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Firstly, Shakespeare utilizes Juliet as a vehicle with which to critique the impulsive nature of young love. Secondly, Juliet is presented in such a way as to challenge the patriarchal views present in Elizabethan England. Finally, Shakespeare employs the character of Juliet in such a way as to satirize the arguably fickle and capricious love presented in the text.
Shakespeare utilizes Juliet as a vehicle with which to critique the impulsive nature of young love. Oxymorons are employed consistently by Juliet throughout the text, alluding to the pent-up frustration and confusion that is present as a result of her foolish, albeit powerful love. This is evident from Juliet’s description of Romeo as a ‘Beautiful tyrant’ and a ‘Dove feathered raven’, The adjective ‘beautiful’ is used regularly throughout the text within Juliet’s lustful descriptions of Romeo. This alludes to the rash judgements made on the basis of looks as opposed to the ‘spiritual’. The oxymoron ‘dove-feathered raven’ connotes both life and death respectively, and foreshadows Juliet’s ultimate demise. Such impulse is present during the extract, where Juliet references Phaeton, the son of Phoebus, by saying that ‘Phaeton would whip you to the west.’ The noun ‘whip’ bears connotations of slavery, which could perhaps be alluding to the fact that Juliet is a ‘slave’ to love. Oxymorons are also present, an example of this being ‘Whiter than new snow on a raven’s back.’ Again, the image of death is present.
Juliet is presented in such a way as to challenge the patriarchal views present in Elizabethan England. In reference to Romeo, she exclaims ‘Oh for a falconer’s voice,’ with the image of a falconer bearing connotations of ownership. This strongly juxtaposes what would usually be the case in Elizabethan England, where the husband would, for the most part, essentially own his wife. Saying that she does not possess the falconer’s voice could perhaps represent self-awareness in regards to her situation, in knowing that men have their opinions taken into account, due to them having the ‘Falconer’s voice’. ‘Such a wagoner as Phaeton would whip you to the west,’ could perhaps be Juliet comparing herself to the Greek god. A comparison of herself to a male figure suggests that she is defying the gender stereotypes, and is on par with any other man. In addition, Juliet calls for Romeo to ‘come’. This imperative verb further reinforces the fact that she is defying gender norms, as such language would mostly only be expected of the male figure in the relationship.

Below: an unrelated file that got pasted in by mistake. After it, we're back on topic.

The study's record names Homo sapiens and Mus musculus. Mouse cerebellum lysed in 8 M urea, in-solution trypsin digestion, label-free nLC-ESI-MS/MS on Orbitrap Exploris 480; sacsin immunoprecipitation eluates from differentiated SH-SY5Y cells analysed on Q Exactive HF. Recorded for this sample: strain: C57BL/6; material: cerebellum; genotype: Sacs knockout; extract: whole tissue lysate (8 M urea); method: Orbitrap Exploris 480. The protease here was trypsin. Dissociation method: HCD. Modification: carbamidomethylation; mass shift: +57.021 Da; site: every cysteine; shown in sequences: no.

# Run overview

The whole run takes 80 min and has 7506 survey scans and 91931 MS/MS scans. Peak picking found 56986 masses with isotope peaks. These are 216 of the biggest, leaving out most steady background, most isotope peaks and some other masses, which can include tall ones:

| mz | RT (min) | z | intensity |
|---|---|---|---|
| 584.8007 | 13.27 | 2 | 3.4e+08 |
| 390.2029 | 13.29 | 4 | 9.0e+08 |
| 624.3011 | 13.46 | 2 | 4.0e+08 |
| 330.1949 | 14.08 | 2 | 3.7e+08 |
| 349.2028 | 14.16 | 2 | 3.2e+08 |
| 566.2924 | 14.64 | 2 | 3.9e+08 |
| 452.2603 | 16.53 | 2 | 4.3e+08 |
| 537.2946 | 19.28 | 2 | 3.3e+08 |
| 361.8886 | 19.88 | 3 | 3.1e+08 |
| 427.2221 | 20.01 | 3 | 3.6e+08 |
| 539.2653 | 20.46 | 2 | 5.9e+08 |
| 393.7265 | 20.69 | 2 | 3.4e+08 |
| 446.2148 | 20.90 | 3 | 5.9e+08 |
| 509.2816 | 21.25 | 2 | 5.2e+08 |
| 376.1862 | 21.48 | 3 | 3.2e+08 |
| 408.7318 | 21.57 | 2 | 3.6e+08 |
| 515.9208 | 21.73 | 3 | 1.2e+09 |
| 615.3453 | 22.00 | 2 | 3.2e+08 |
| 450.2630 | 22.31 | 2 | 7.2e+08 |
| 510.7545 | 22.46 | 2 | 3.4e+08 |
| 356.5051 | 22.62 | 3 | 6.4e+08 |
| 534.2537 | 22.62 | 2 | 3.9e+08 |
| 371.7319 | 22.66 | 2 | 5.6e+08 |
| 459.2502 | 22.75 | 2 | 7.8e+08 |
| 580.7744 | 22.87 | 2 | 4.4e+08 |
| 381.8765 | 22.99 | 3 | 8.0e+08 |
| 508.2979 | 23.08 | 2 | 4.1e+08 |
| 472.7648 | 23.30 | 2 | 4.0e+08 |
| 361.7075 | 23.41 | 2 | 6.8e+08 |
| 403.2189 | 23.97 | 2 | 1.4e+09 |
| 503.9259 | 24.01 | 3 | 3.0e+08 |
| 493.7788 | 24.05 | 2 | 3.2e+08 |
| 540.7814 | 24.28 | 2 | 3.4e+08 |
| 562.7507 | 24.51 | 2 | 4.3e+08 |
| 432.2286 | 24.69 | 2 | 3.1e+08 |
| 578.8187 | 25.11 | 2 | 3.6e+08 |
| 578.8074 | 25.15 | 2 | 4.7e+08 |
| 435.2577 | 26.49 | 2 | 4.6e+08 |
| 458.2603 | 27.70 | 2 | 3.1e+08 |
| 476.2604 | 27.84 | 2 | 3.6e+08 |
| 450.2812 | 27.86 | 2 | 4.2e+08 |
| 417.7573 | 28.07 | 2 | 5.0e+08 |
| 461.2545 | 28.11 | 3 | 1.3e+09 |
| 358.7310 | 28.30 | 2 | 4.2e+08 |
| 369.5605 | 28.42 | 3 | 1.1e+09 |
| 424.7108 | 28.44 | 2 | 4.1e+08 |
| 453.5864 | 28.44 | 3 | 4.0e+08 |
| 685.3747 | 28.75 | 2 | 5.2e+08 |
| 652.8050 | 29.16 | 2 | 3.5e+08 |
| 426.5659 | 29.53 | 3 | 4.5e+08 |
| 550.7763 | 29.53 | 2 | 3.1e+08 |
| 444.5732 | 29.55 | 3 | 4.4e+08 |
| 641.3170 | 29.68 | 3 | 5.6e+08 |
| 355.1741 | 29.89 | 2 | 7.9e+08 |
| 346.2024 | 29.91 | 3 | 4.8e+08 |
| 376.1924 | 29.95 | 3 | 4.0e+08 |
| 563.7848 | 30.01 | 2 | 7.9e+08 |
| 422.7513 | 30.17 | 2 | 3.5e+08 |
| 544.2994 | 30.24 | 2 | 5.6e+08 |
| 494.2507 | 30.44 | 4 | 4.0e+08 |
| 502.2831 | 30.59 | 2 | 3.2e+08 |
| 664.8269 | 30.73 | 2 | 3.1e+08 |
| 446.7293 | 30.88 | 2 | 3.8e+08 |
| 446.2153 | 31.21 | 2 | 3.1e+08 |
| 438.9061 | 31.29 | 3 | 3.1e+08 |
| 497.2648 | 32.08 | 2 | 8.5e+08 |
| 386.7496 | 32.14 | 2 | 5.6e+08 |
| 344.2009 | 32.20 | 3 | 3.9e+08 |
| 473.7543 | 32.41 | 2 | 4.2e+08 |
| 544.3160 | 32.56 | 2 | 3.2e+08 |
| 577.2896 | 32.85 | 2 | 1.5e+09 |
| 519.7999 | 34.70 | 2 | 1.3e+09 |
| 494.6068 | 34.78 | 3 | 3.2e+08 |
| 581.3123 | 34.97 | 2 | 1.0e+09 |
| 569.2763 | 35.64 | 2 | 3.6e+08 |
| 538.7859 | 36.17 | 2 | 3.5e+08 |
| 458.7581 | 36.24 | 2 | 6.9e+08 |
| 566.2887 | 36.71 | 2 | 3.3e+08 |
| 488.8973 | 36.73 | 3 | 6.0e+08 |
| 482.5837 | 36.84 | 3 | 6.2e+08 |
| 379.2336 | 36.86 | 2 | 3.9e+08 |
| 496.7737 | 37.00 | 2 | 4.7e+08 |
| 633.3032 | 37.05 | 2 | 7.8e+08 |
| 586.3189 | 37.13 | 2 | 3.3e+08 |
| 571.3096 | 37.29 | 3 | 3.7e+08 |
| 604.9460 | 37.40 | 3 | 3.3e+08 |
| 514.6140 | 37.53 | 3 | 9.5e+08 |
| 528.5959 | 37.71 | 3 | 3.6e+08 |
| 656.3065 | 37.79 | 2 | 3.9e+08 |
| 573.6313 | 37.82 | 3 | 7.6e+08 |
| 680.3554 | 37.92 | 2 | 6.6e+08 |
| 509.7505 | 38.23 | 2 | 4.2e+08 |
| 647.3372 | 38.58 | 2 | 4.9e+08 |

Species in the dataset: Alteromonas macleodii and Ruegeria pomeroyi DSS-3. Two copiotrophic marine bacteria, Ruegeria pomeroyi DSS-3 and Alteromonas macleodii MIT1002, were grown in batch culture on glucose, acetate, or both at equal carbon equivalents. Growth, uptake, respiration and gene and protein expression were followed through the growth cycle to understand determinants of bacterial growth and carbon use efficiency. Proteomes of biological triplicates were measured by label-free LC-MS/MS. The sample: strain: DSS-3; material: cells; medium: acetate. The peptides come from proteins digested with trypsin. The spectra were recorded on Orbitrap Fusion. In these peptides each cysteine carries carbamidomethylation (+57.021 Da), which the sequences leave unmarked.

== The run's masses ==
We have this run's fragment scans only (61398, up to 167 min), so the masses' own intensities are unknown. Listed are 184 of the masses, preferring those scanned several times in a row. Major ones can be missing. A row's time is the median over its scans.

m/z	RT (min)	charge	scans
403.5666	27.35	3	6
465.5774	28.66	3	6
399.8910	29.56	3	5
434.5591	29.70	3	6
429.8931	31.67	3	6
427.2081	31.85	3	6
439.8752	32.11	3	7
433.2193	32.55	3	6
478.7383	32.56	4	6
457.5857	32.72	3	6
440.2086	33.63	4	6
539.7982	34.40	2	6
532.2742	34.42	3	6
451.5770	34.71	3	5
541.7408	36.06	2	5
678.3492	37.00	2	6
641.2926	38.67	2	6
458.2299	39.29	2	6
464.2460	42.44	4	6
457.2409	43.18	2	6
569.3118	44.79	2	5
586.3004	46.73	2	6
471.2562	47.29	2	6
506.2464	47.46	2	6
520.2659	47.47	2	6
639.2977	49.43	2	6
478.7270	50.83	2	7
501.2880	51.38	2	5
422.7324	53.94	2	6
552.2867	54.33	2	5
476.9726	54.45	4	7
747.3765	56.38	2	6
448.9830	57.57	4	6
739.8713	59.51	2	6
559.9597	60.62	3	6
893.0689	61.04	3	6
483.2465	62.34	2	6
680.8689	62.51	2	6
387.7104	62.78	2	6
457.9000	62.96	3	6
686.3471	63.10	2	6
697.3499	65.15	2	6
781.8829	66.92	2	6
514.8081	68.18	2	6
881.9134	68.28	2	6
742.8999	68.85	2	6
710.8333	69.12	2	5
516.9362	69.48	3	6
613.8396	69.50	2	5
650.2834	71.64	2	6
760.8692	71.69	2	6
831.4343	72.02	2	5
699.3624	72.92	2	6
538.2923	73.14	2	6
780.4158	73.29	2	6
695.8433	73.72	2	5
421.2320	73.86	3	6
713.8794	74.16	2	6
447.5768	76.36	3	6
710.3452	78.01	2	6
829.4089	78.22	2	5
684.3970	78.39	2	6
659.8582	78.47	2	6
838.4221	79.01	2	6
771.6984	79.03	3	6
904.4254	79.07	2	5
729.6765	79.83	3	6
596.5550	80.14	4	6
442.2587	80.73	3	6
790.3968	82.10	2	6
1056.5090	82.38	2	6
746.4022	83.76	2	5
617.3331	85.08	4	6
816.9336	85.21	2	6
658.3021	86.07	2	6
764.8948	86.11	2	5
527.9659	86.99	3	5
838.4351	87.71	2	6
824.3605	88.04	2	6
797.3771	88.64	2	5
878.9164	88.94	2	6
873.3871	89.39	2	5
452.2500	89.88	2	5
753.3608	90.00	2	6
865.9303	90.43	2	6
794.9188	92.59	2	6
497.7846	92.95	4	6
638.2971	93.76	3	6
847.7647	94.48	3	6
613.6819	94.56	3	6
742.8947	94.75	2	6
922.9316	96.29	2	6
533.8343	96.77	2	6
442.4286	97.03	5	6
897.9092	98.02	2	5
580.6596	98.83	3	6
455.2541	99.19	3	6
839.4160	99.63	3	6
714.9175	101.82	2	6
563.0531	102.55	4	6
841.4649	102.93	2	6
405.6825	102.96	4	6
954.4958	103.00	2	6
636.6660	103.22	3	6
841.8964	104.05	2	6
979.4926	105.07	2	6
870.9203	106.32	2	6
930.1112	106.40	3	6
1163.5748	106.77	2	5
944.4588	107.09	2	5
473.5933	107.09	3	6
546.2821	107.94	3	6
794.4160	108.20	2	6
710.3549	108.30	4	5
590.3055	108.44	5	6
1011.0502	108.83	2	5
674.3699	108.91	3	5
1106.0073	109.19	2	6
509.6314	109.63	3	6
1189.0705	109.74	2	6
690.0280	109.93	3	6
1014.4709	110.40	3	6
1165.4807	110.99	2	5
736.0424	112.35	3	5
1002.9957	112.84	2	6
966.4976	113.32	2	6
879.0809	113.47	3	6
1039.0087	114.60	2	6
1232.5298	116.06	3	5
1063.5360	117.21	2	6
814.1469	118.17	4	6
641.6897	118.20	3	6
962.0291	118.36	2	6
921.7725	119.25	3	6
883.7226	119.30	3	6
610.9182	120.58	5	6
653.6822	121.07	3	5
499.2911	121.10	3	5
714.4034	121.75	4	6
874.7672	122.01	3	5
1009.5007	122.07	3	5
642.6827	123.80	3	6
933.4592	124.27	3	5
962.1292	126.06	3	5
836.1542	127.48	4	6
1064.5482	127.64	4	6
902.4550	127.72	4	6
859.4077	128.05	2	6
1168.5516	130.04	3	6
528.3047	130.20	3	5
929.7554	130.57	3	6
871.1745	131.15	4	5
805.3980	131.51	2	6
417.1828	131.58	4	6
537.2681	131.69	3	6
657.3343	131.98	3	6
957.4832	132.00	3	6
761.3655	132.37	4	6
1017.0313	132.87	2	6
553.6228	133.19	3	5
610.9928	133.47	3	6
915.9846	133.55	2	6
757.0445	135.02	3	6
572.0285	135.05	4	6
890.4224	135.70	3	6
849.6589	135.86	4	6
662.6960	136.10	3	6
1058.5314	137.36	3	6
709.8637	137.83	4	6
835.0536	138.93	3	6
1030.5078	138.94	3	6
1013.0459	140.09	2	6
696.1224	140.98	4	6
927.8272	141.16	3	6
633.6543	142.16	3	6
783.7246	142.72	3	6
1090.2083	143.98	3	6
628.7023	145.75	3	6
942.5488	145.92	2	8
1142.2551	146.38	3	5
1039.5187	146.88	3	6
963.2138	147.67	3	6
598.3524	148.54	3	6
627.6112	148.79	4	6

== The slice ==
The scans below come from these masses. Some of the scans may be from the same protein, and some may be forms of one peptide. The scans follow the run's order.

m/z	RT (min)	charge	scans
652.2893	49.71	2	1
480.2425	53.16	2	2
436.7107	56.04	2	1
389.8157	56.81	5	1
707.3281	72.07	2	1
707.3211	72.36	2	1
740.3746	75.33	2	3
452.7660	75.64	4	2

Shakespeare employs the character of Juliet in such a way as to satirize the arguably fickle and capricious love presented in the text. This can be inferred from the metaphor ‘Spread thy close curtain,’ which Juliet utilizes to talk about the night. The image of a curtain bears connotations of theatricality, which Shakespeare perhaps uses in such a way as to compare the way in which Juliet dramatizes her love to that of a playhouse or theatre. When discussing Romeo, Juliet references death repeatedly throughout the text, an example of which being ‘Whiter than new snow on a raven’s back.’ The powerful allusion to death in conjunction with the fact the Juliet has not even known Romeo for a week infers how preposterous the whole affair is.
I believe that Juliet’s main purpose (as intended by Shakespeare) was to simultaneously critique and satirize young love. Although she defies the gender expectations present in the Elizabethan aristocracy, her demise at the end of the text perhaps suggests that she would have been better off obeying her father’s wishes.
I honestly can't pick out anything major to critique. If we're going to be picky, I'd say maybe try not to repeat the word 'utilize' too much. But again, that's just being picky and I doubt it would really affect your grade. Otherwise, keep up the great work.
Good luck with your GCSEs!
(For reference, I got a grade 7 in GCSE English literature)
That being said, the one thing I did notice was the use of context. You could make your writing flow even better if you incorporated context into the 1st and 3rd paragraphs, for example about love and romance, so it is spaced out more regularly rather than all in the middle.
However, this is still a very strong piece of work and honestly it comes down to your personal preference what you choose to do as it is a small detail in an overall very good essay.